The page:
sively developed his theory of organisational semiotics as a method to help improve
the quality of systems analysis and design. Organisational semiotics interprets organi-
sations as information systems, independently of technology [34]. The social con-
structivist perspective of organisations, viewed as social constructs, is also relevant to
organisational semiotics. Information is a central concept that may be analysed
through diverse perspectives, and semiotics offers a framework that allows us to in-
terpret information at syntactic, semantic, pragmatic and social levels [9]. Stamper
has added three fields to semiotics, besides the syntax, semantics, and pragmatics
levels: empirics, physics and social world [35], [9], [23]. Most applications of
Stamper’s work on organisational semiotics [9], [23] consist on developments that
focus on the socio-technical aspects of information systems and on the use of this
method to improve information system’s analysis and design.
Social semiotics holds a critical position in relation to the study of meaning crea-
tion and signification processes. Though semiotics, as a whole, considers the specific
aspect of sense-making, social semiotics goes deeper in this analysis in the sense that
it takes into account the dynamic, social, cultural, political, ideological and historical
dimensions of social action, language use and meaning creation. Social semiotics [5],
[16], consists on a theoretical approach to the study of social realities through the use
of semiotic based approaches. Social semiotics developed out of the work of sociolo-
gists interested in language issues and of linguistics interested in the social influences
within language use. Under this perspective, human development is as much the de-
velopment of individuals, as that of the social communities to which they belong, and
language is the working tool and enabler of this developmental process. Semiotics is
commonly related to language though it covers all forms of communication or rather
characterisation of a practice so that dressing, teenage gear, wrestling or cooking,
have a semiotic content [7].
Social semiotics, developed by Halliday [16] and Kress [21] among others, raised
out of the Saussurean school of thought. Saussure claimed that we use language not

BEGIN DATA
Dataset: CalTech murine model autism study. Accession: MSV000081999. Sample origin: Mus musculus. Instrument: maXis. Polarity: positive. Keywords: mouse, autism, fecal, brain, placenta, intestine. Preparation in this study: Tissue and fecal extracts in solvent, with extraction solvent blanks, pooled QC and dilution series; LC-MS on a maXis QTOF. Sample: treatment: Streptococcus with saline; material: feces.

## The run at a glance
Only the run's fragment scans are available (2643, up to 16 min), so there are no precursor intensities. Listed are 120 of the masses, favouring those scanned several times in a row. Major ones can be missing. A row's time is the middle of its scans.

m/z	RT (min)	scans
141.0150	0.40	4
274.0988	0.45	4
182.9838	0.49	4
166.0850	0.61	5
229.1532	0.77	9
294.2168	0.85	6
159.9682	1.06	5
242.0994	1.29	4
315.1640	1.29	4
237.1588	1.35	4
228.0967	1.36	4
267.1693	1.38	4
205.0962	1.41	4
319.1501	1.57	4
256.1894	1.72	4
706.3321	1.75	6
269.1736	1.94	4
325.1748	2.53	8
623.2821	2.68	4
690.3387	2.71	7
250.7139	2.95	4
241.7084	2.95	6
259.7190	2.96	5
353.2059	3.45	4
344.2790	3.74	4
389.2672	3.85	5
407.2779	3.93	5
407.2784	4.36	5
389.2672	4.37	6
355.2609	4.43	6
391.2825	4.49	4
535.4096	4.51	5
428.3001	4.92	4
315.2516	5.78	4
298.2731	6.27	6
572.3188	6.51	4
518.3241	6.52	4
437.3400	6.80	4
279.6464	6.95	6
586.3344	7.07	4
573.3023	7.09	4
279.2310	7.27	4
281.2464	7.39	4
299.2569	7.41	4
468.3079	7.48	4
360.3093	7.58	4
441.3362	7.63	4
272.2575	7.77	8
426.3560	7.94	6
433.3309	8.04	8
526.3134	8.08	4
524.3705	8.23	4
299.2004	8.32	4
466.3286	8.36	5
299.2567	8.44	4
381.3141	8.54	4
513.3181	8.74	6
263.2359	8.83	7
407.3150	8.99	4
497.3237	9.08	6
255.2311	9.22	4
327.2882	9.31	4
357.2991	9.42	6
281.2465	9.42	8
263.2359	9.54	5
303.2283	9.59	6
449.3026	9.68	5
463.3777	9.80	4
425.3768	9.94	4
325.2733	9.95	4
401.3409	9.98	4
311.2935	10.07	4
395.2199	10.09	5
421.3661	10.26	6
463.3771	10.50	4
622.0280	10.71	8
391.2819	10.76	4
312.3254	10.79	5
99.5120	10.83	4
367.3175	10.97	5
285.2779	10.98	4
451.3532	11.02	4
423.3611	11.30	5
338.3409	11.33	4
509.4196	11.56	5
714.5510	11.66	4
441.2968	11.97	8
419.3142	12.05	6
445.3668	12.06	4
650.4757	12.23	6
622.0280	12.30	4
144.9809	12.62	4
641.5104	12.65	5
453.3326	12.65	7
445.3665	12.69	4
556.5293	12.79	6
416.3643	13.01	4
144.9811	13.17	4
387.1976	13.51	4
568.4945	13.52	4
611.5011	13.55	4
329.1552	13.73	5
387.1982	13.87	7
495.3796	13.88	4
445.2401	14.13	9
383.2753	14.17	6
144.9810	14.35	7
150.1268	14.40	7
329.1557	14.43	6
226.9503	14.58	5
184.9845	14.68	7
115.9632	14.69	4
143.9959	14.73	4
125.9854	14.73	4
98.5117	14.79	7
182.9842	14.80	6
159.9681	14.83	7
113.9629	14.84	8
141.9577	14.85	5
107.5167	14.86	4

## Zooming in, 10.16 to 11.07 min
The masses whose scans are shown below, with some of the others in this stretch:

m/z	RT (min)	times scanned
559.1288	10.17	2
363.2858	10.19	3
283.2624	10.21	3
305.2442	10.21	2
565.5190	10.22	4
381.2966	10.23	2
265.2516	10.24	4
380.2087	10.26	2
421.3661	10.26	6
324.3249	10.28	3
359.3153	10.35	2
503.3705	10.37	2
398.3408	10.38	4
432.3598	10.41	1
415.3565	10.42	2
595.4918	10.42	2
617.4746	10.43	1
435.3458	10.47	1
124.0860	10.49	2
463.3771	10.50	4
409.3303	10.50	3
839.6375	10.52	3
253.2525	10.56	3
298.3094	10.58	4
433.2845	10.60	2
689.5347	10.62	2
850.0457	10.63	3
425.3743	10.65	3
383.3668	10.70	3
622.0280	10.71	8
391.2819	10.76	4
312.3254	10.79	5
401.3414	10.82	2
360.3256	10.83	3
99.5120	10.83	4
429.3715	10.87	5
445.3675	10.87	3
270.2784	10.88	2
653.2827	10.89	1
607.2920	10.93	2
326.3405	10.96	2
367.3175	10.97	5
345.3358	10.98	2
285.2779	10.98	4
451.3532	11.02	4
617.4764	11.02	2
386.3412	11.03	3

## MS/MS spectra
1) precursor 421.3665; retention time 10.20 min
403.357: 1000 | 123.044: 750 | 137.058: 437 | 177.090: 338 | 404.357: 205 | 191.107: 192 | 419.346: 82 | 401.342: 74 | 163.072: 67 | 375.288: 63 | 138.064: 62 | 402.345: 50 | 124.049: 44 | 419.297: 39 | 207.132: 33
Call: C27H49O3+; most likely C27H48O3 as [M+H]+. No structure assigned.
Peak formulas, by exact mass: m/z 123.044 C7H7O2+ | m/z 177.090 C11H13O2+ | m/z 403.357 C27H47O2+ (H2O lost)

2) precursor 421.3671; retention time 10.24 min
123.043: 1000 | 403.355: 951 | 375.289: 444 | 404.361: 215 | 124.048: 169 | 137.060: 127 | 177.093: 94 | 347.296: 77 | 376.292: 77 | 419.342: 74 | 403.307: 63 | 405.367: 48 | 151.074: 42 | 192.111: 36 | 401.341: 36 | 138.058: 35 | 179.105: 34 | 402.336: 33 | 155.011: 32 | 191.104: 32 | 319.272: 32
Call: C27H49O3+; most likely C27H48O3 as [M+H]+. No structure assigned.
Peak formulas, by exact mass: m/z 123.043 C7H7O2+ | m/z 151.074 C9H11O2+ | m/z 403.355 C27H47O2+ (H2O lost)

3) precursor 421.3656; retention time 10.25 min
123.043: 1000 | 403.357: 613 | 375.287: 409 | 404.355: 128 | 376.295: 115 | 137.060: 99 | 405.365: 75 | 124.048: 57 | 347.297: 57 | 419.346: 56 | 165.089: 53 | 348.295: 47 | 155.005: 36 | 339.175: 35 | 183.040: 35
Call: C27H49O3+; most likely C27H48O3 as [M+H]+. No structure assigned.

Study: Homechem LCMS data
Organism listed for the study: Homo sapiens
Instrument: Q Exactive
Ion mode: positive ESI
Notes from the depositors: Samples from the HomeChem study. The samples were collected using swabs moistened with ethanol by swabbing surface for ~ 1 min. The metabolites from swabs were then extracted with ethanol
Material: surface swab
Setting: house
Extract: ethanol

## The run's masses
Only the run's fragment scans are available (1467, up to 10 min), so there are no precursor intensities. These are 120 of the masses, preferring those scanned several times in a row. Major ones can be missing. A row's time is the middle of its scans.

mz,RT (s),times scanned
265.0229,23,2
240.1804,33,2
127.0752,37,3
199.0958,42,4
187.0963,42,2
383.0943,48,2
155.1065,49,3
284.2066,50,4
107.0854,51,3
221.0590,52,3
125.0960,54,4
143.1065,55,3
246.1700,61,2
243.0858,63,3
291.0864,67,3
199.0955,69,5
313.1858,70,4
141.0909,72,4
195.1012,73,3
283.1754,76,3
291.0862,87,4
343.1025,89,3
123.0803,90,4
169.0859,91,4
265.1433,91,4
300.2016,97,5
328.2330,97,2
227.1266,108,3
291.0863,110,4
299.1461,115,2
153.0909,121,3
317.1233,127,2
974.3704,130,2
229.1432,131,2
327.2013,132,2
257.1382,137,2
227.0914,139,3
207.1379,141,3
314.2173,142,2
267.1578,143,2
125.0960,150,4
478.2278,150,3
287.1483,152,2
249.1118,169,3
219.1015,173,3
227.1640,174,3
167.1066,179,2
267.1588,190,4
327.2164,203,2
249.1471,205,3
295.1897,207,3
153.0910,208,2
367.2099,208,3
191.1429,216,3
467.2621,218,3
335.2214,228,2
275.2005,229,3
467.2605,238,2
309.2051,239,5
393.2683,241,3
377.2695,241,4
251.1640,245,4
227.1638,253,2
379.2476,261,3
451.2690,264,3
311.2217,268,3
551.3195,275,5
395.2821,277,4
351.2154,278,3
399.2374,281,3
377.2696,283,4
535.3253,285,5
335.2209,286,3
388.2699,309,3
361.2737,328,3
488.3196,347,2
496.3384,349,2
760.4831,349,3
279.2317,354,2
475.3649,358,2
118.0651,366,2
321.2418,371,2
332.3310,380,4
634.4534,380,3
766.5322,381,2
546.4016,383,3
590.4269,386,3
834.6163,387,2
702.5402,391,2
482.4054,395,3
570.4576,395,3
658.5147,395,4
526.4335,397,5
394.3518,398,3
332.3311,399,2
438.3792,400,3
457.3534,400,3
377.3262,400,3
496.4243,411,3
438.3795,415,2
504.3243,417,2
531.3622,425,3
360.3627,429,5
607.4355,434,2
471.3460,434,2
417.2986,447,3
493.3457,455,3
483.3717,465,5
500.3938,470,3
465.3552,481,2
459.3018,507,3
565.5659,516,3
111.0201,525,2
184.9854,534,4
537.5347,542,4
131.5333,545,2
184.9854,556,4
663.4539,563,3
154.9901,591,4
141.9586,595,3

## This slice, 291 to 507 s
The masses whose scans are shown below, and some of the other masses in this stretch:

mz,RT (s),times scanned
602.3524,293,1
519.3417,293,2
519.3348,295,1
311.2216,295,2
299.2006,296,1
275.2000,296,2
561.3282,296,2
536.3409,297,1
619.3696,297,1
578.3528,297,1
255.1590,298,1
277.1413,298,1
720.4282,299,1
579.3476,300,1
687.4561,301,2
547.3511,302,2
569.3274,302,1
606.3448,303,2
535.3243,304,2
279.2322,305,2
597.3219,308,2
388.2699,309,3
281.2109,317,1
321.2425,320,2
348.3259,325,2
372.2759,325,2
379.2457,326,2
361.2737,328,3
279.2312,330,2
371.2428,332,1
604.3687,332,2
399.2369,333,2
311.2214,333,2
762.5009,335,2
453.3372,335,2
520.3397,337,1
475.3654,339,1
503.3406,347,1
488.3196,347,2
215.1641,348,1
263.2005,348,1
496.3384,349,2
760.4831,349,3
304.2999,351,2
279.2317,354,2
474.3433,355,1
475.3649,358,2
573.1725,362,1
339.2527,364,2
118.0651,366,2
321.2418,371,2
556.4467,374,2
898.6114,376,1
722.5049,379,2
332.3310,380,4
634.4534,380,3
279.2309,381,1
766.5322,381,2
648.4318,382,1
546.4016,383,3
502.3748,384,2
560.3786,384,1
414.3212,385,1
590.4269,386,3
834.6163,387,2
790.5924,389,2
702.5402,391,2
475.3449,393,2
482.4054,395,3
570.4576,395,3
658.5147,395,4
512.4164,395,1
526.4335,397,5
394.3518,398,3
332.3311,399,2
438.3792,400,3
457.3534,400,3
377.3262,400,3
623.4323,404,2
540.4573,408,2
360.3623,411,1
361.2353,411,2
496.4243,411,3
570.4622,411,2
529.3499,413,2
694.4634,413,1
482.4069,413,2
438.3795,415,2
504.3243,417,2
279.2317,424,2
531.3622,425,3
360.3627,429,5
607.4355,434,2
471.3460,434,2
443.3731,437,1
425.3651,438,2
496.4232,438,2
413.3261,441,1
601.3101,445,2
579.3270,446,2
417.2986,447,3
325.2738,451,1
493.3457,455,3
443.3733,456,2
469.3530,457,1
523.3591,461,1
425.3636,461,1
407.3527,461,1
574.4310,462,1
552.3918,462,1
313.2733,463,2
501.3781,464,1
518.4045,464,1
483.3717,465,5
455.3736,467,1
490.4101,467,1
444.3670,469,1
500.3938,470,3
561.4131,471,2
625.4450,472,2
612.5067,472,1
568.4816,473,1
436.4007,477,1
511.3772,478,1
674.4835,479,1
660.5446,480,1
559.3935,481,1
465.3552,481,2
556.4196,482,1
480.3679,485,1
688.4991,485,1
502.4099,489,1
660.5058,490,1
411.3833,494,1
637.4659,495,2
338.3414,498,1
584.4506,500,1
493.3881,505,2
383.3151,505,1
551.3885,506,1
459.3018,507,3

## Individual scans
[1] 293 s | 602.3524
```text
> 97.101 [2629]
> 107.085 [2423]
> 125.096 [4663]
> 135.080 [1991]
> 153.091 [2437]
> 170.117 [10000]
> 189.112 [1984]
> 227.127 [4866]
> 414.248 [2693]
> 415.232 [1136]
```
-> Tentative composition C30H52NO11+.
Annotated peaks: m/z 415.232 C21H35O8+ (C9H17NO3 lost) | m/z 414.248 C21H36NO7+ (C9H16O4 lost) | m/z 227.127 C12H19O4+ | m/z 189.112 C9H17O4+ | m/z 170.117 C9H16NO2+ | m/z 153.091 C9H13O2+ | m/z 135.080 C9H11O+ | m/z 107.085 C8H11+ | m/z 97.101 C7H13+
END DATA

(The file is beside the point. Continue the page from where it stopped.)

only to communicate but also to construct our world, and when he distinguished be-
tween langue, the abstract structure of a language, and parole, the way it was actually
used in practice, he directed his attention to the former. Social semiotics explicitly
takes a non-positivist approach as it focuses on the contexts, prerequisites, and condi-
tions of possibility for meaning creation processes to occur. All meanings are made
within a community. The analysis of sign systems and of sense-making processes
cannot be separated from the social, historical, cultural and political dimensions of
these communities. Social semiotics also takes a non-cognitivist approach: instead of
referring to meaning-making as something that is done by minds, it points to the role
of social practices within communities. Communities are thus interpreted not as a
collection of interacting individuals but as a system of interdependent social practices.
Social semiotics may be understood as a discourse on meaning making where the aim
is to examine the functions and the effects of the meanings we make in every day life,
within communities, organisations and society.
3 Discussion and Conclusions
The vitality of the scientific communities that use semiotics and language and action
perspectives within organisational and information systems research, referred above,
is a sign of the vast potential of the implicit theoretical and corresponding ap-
proaches. However, the argument of the present paper is that there is room for further
exploration of such origins, in particular in terms of their epistemological grounding.
Instead of focusing on structuralist approaches, it is possible to search for dynamic
and pos-structuralist standings that are richer in terms of addressing the social dimen-
sions of human interaction. Within the context of coordination activity, such ap-
proaches are particularly relevant. Coordination theory [24] has had a profound im-
pact in the development of an interdisciplinary study of coordination, setting its basic
principles and extending its applications to computer supported collaborative work
and activity studies. However, such initiatives are often dominated by positivist,
structuralist and cognitivist thinking.
The argument of the present paper is that particular developments within both
semiotics and language and action philosophies enable the possibility to study col-
laboration and coordination in innovative ways that explore the social embeddeness